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Passing string types to a function

P: n/a
Help me get my mind around passing string types to a function.

I need to have the function modify the string types and get them back.
Normaly I would just return the modified string but I need to modify about
five different strings.

I thought that strings were passed by reference in C/C++ but when I pass
the strings in they remain unaltered in the calling function. I did test
the function being called and they are being althered there.

Can someone please show me the syntax that I need.

i.e.

void foo(string s, string s2)
{

}

int main(int argc, char *argv[])
{
string a, b;
foo(a, b);
return 0
}

Or whatever is correct (the above doesn't work.)

Thanks.
Jul 19 '05 #1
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4 Replies


P: n/a
void foo(string& s, string& s2)
{

}

--
Derek
"Suddn" <Bo***@NoSpam.net> wrote in message
news:pa****************************@NoSpam.net...
Help me get my mind around passing string types to a function.

I need to have the function modify the string types and get them back.
Normaly I would just return the modified string but I need to modify about
five different strings.

I thought that strings were passed by reference in C/C++ but when I pass
the strings in they remain unaltered in the calling function. I did test
the function being called and they are being althered there.

Can someone please show me the syntax that I need.

i.e.

void foo(string s, string s2)
{

}

int main(int argc, char *argv[])
{
string a, b;
foo(a, b);
return 0
}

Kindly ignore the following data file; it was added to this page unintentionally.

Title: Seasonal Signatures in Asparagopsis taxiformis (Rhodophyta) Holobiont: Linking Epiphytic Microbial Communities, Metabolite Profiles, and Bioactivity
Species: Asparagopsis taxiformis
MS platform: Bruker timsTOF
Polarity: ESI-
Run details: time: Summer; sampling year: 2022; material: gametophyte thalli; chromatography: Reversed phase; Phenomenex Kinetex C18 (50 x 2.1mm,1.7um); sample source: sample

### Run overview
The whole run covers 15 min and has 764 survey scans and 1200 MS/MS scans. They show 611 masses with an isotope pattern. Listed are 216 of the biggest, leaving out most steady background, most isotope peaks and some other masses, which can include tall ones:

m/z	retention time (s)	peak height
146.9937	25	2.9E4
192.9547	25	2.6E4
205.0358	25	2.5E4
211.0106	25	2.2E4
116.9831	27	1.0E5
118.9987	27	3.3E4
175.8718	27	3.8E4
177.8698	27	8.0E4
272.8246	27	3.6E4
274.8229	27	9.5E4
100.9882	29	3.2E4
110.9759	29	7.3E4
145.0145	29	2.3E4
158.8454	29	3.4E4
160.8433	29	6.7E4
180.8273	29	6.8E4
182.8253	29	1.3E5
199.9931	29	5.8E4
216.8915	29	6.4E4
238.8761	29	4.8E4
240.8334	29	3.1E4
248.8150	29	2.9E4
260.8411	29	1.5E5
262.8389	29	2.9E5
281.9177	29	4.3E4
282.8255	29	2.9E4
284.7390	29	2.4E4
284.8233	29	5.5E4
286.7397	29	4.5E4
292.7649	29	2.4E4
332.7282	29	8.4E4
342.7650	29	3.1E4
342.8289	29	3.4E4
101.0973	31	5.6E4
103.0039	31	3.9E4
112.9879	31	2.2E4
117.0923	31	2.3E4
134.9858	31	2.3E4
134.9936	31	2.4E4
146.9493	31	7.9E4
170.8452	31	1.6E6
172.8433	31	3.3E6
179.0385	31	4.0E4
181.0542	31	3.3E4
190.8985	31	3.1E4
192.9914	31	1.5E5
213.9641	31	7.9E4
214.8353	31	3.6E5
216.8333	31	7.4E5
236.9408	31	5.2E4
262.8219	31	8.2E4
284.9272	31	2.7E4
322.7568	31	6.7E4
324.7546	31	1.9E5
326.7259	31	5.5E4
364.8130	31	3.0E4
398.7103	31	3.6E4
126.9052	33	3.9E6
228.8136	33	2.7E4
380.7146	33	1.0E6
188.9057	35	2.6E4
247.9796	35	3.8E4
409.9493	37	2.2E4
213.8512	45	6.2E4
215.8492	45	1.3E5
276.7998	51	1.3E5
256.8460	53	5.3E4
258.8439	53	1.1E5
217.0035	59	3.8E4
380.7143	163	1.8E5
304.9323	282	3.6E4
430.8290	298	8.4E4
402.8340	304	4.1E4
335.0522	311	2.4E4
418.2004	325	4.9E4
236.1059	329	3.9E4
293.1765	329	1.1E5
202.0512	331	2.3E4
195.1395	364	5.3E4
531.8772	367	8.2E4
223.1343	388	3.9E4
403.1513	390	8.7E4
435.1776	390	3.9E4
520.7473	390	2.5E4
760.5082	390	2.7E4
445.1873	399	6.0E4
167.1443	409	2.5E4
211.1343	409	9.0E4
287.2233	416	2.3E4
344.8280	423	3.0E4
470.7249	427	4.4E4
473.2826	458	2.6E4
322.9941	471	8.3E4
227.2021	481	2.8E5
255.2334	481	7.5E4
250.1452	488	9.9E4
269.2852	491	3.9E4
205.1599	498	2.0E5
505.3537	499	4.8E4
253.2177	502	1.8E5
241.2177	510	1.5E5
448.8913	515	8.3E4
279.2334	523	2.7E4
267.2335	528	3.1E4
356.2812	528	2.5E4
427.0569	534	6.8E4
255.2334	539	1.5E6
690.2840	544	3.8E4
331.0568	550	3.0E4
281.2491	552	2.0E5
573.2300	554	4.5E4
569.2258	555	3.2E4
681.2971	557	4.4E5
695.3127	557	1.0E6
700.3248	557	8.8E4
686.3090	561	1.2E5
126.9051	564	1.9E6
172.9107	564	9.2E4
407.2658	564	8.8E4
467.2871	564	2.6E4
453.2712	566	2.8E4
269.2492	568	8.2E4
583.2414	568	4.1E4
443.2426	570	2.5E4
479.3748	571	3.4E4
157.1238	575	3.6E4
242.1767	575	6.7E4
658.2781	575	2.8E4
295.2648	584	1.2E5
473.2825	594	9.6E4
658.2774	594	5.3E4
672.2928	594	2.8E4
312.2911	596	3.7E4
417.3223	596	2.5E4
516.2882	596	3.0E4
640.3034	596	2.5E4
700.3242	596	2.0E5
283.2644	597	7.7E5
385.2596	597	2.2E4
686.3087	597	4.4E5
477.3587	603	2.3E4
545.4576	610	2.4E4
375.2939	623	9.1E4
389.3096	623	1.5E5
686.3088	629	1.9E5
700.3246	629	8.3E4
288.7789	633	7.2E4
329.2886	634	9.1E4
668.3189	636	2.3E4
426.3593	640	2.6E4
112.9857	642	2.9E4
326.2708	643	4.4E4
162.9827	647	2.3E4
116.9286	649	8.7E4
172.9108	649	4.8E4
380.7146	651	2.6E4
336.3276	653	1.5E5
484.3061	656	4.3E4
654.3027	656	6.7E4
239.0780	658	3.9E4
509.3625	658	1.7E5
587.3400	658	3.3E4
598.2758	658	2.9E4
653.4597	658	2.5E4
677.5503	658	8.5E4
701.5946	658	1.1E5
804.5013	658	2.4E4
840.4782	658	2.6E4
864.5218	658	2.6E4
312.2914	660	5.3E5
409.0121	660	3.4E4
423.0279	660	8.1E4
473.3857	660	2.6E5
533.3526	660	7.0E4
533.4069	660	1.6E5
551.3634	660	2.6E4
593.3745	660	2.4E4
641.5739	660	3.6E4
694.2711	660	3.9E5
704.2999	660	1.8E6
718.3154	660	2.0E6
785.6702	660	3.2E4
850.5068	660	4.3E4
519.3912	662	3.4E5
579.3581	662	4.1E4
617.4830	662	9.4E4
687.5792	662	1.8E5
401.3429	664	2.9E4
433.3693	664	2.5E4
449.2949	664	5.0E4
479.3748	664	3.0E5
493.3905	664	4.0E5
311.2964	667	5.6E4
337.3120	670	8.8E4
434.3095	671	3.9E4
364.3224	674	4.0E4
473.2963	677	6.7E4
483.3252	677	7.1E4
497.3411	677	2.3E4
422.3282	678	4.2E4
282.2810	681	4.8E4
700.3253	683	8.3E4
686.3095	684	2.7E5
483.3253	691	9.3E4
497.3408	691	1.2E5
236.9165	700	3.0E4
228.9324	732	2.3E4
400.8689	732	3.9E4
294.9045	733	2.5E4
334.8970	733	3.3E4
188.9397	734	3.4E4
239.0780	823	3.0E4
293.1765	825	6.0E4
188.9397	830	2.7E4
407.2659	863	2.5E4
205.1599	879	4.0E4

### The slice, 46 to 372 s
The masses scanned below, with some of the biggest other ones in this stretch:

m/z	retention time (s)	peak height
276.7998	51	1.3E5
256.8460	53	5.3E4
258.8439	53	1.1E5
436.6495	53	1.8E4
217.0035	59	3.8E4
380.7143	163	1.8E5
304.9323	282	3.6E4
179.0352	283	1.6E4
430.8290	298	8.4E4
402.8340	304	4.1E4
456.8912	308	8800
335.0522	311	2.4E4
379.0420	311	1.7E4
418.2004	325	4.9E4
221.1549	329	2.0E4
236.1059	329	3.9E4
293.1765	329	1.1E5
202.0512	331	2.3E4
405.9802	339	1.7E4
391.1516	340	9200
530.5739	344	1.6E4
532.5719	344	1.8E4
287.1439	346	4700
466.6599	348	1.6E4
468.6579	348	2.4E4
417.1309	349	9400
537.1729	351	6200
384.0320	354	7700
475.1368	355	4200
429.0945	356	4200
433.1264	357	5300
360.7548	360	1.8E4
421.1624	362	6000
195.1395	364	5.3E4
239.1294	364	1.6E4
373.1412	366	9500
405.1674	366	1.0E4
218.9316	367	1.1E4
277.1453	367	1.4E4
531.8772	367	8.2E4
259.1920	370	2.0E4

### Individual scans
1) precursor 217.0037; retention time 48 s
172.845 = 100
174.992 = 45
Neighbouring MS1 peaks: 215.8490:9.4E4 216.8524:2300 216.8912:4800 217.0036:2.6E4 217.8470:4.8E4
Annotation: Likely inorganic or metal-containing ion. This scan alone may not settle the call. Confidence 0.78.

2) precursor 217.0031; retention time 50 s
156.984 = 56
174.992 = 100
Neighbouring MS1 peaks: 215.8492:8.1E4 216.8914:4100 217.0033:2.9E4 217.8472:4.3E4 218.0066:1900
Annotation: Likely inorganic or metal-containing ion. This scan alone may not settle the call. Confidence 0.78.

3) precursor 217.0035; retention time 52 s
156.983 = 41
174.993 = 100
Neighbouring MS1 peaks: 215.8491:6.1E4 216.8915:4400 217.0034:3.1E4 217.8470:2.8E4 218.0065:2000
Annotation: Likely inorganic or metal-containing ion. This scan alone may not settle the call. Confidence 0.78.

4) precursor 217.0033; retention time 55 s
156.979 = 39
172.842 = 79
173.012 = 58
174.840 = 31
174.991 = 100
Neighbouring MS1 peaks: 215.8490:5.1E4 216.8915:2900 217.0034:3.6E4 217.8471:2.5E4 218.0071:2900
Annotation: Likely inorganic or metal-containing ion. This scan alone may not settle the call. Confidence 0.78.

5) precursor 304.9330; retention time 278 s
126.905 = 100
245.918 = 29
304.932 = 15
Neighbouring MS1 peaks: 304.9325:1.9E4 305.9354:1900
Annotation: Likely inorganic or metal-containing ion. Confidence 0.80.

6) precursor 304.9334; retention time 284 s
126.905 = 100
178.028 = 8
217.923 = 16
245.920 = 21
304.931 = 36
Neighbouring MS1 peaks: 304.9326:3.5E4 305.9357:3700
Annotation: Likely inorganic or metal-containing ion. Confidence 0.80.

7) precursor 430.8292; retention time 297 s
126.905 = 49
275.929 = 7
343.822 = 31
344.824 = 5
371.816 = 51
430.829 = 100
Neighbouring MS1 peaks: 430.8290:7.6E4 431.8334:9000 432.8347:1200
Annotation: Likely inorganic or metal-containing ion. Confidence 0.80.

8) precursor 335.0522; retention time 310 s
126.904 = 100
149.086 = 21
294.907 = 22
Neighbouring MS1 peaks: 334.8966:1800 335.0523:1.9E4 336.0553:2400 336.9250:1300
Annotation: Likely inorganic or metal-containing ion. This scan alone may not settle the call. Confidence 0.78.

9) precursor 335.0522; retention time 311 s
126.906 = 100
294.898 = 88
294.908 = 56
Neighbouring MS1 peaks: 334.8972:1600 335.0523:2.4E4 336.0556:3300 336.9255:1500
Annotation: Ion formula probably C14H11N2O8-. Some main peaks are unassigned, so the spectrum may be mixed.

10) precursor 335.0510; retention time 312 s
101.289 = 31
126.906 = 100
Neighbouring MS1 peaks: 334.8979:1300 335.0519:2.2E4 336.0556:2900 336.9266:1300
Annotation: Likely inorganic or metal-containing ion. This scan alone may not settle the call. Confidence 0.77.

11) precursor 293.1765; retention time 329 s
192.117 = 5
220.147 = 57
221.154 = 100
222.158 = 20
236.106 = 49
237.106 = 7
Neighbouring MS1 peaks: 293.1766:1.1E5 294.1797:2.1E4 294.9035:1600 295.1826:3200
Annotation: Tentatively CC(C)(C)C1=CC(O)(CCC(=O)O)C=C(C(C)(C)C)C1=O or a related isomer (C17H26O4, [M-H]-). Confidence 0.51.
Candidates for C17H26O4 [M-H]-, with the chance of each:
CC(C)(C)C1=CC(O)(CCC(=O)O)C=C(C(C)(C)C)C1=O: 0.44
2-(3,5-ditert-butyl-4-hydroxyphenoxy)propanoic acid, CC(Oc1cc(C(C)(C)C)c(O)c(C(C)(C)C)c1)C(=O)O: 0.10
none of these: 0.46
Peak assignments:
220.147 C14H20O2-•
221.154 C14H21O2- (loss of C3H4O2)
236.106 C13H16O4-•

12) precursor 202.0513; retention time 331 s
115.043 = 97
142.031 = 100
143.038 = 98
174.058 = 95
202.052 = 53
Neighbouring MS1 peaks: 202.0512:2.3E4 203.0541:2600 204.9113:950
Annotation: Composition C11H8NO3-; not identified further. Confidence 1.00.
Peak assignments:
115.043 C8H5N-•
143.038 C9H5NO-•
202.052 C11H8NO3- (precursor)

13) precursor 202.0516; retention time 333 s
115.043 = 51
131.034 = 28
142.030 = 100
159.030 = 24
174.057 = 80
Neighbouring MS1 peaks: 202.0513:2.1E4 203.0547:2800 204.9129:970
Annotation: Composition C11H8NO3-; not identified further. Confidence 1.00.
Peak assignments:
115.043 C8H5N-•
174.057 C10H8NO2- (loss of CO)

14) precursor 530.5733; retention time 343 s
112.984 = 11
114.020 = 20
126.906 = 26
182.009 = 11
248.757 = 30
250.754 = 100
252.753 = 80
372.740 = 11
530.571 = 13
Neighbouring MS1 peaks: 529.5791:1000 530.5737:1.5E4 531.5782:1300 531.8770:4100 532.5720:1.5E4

Or whatever is correct (the above doesn't work.)

Thanks.

Jul 19 '05 #2

P: n/a
Suddn wrote:
...
I thought that strings were passed by reference in C/C++ but when I pass
the strings in they remain unaltered in the calling function. I did test
the function being called and they are being althered there.
...
The compiler will pass the strings the way you asked it to pass them. If
you direct the compiler to pass them by value, it will pass them by
value. The same applies to passing by reference.
void foo(string s, string s2)


This function will receive its arguments by value. In order to receive
them by reference you have to declare it as follows

void foo(string& s, string& s2)

--
Best regards,
Andrey Tarasevich

Jul 19 '05 #3

P: n/a
In article <pa****************************@NoSpam.net>,
Suddn <Bo***@NoSpam.net> wrote:

I thought that strings were passed by reference in C/C++
That refers to C-style strings which are just arrays of char. Arrays in
general are passed implicitly by reference.

C++ style strings behave like "normal" data types as far as passing them
to functions is returned. If you want to change the value inside the
function and have that change communicated back to the calling function,
pass it by reference, or by pointer. The same applies for vectors, by the
way, if you're using them instead of arrays (which you probably should).
void foo(string s, string s2)
{

}


void foo (string& s string& s2)

--
Jon Bell <jt*******@presby.edu> Presbyterian College
Dept. of Physics and Computer Science Clinton, South Carolina USA
Jul 19 '05 #4

P: n/a

"Suddn" <Bo***@NoSpam.net> wrote in message
news:pa****************************@NoSpam.net...

I thought that strings were passed by reference in C/C++ but when I pass
the strings in they remain unaltered in the calling function. I did test
the function being called and they are being althered there.

Can someone please show me the syntax that I need.

i.e.

void foo(string s, string s2)
{

}

int main(int argc, char *argv[])
{
string a, b;
foo(a, b);
return 0
}


void foo(string& s, string& s2)
Jul 19 '05 #5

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